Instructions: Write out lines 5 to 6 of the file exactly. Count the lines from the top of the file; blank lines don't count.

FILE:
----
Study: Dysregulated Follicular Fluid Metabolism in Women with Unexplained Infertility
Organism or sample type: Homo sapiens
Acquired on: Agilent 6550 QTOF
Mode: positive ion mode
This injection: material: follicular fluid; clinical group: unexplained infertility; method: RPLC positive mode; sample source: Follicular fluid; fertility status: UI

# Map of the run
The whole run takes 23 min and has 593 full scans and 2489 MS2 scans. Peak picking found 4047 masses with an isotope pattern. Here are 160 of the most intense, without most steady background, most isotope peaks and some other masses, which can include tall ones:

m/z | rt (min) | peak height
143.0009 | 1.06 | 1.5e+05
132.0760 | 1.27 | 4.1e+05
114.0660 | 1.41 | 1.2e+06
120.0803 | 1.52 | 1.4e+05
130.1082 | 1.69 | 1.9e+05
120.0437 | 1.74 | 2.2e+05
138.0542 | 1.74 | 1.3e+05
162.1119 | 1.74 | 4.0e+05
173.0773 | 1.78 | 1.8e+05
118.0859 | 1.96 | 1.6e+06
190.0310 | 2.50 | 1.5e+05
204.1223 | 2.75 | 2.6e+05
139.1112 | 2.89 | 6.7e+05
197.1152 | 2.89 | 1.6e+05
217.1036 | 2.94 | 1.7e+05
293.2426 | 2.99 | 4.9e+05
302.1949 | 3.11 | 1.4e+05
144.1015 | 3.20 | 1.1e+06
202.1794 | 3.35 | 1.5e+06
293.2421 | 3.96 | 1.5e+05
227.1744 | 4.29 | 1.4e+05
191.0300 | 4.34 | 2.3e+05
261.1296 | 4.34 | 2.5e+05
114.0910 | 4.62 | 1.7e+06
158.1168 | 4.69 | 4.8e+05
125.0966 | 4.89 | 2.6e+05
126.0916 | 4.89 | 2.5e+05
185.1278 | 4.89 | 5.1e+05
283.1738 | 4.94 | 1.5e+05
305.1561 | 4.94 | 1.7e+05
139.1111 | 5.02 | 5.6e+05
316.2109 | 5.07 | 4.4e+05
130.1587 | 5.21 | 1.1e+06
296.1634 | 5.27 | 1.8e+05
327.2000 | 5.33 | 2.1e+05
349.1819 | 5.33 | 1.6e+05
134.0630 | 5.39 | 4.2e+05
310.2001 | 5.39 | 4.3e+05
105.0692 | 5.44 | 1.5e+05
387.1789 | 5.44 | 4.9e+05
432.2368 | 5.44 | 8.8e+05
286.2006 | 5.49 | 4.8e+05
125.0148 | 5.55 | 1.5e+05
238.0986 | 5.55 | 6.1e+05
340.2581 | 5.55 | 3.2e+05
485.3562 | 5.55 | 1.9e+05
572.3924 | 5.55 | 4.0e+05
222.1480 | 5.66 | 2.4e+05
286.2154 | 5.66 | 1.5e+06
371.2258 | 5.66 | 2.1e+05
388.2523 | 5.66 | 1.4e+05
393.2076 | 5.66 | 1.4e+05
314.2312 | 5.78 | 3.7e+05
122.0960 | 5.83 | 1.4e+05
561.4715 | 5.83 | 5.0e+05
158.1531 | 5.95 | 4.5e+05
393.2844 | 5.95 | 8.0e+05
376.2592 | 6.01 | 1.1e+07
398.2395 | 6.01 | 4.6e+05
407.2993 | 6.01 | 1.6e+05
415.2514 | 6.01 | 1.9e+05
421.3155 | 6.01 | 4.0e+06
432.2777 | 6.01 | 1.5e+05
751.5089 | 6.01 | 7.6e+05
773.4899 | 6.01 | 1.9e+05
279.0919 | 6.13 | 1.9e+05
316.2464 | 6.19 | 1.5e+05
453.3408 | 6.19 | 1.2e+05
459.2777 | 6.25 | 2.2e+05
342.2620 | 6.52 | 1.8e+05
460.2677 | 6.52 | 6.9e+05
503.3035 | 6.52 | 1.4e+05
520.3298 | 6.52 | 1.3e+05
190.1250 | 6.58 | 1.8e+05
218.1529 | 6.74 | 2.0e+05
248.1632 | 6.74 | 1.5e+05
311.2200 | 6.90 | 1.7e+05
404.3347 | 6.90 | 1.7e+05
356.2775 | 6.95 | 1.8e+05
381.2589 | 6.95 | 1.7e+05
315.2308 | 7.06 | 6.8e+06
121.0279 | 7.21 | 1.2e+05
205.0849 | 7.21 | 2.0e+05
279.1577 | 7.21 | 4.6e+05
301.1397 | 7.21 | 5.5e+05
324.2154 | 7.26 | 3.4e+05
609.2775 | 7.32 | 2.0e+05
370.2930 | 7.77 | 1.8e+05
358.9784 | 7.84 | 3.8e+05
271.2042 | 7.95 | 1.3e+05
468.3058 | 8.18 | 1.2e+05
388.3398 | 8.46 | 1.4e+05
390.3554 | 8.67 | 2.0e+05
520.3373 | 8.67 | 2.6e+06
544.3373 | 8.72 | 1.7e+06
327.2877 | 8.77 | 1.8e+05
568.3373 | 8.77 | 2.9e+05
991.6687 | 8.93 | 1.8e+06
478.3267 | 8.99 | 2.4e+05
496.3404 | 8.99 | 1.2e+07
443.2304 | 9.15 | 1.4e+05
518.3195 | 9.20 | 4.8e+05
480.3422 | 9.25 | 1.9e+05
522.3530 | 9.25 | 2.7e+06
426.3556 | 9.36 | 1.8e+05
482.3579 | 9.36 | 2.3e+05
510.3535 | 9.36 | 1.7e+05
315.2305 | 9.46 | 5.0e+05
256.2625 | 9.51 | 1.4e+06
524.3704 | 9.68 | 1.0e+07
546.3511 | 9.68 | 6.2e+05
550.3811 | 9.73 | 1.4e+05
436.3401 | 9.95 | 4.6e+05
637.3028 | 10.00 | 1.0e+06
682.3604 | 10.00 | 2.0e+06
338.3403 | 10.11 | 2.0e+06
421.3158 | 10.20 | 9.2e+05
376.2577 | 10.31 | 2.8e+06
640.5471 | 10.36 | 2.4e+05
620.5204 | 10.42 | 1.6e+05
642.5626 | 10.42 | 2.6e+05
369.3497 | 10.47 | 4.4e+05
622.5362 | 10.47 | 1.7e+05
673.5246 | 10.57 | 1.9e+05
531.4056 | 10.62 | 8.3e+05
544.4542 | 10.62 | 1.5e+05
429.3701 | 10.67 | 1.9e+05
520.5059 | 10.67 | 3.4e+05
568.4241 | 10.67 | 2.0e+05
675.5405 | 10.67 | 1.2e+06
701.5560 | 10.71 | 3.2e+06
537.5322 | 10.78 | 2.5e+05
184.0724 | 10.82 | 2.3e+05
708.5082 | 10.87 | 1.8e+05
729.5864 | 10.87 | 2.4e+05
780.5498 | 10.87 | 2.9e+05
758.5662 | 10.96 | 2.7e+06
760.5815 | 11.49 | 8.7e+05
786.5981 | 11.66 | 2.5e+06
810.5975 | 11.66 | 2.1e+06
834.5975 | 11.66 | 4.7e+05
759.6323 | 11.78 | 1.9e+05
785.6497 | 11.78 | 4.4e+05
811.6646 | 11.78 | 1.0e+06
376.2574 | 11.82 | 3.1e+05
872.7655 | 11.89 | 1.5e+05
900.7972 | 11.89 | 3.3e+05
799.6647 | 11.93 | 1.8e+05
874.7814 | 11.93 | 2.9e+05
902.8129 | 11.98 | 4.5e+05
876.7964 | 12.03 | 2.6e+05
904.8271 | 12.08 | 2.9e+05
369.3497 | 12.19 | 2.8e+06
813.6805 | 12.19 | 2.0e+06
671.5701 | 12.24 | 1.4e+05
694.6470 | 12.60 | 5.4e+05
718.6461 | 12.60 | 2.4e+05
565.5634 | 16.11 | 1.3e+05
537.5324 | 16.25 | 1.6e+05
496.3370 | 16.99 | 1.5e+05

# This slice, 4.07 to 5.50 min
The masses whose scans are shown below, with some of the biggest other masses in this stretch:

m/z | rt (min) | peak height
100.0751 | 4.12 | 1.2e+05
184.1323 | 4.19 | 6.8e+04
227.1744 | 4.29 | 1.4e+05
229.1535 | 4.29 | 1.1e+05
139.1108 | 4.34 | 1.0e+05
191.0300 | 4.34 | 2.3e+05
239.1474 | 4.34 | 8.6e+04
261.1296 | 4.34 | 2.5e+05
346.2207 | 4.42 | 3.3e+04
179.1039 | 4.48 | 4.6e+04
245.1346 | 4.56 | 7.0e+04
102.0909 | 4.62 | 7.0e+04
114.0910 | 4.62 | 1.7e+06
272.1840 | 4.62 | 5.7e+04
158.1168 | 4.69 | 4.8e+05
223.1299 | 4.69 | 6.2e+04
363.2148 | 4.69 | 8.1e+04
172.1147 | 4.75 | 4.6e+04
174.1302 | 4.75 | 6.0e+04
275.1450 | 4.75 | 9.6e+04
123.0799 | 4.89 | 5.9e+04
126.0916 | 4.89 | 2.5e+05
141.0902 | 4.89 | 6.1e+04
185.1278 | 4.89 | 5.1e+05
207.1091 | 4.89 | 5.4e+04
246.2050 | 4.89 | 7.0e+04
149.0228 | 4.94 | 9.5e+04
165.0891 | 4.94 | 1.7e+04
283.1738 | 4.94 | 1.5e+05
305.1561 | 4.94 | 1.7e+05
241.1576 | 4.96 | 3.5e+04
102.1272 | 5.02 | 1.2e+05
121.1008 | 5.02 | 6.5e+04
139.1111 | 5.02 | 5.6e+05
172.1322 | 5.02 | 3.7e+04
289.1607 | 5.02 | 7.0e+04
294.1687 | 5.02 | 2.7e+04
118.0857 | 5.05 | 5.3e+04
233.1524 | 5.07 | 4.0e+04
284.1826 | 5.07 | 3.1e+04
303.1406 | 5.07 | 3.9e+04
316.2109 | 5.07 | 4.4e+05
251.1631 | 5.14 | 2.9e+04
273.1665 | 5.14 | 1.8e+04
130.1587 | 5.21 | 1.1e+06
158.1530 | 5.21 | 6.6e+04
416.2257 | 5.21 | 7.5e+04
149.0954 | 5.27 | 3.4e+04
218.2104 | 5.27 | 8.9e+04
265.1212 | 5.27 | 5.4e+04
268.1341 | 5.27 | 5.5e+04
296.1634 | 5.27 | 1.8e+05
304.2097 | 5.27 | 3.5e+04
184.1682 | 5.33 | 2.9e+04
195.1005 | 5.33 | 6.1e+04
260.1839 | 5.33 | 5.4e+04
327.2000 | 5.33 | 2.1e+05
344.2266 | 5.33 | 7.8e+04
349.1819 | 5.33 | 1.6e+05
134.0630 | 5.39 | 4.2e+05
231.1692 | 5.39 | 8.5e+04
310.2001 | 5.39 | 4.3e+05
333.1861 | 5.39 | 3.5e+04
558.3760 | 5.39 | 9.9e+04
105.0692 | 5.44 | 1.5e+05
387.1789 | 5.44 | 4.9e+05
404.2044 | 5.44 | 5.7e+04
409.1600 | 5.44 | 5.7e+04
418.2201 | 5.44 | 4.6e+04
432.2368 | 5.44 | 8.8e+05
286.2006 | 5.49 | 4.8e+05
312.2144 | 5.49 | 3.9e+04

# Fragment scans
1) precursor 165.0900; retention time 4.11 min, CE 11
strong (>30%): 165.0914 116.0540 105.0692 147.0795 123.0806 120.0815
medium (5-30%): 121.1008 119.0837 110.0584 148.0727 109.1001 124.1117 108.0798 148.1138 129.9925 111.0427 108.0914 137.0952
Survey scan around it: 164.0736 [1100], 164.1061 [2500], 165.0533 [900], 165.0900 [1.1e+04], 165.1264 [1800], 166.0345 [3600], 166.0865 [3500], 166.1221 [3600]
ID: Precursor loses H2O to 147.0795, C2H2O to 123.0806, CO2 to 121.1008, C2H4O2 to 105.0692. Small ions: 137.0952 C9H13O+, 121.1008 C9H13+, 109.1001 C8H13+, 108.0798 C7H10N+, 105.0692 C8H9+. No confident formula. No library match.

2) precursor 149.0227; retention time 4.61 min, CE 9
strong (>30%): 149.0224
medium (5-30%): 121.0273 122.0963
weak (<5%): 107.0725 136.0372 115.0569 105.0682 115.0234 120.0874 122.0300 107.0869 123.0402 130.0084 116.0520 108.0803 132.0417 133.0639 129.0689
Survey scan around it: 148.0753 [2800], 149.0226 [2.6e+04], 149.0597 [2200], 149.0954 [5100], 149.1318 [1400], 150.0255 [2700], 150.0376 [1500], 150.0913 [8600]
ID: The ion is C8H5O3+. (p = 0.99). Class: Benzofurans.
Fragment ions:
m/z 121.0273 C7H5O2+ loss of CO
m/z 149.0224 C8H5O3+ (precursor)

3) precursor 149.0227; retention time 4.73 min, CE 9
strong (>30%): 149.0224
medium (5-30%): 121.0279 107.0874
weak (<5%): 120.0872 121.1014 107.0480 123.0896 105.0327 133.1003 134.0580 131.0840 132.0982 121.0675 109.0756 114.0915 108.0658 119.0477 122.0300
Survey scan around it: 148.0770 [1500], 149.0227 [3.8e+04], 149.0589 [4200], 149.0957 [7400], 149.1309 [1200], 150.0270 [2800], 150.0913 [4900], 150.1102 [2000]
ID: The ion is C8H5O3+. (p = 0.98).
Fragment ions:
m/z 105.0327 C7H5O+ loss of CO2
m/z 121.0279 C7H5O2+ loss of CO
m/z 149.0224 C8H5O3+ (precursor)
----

This injection: material: follicular fluid; clinical group: unexplained infertility; method: RPLC positive mode; sample source: Follicular fluid; fertility status: UI

# Map of the run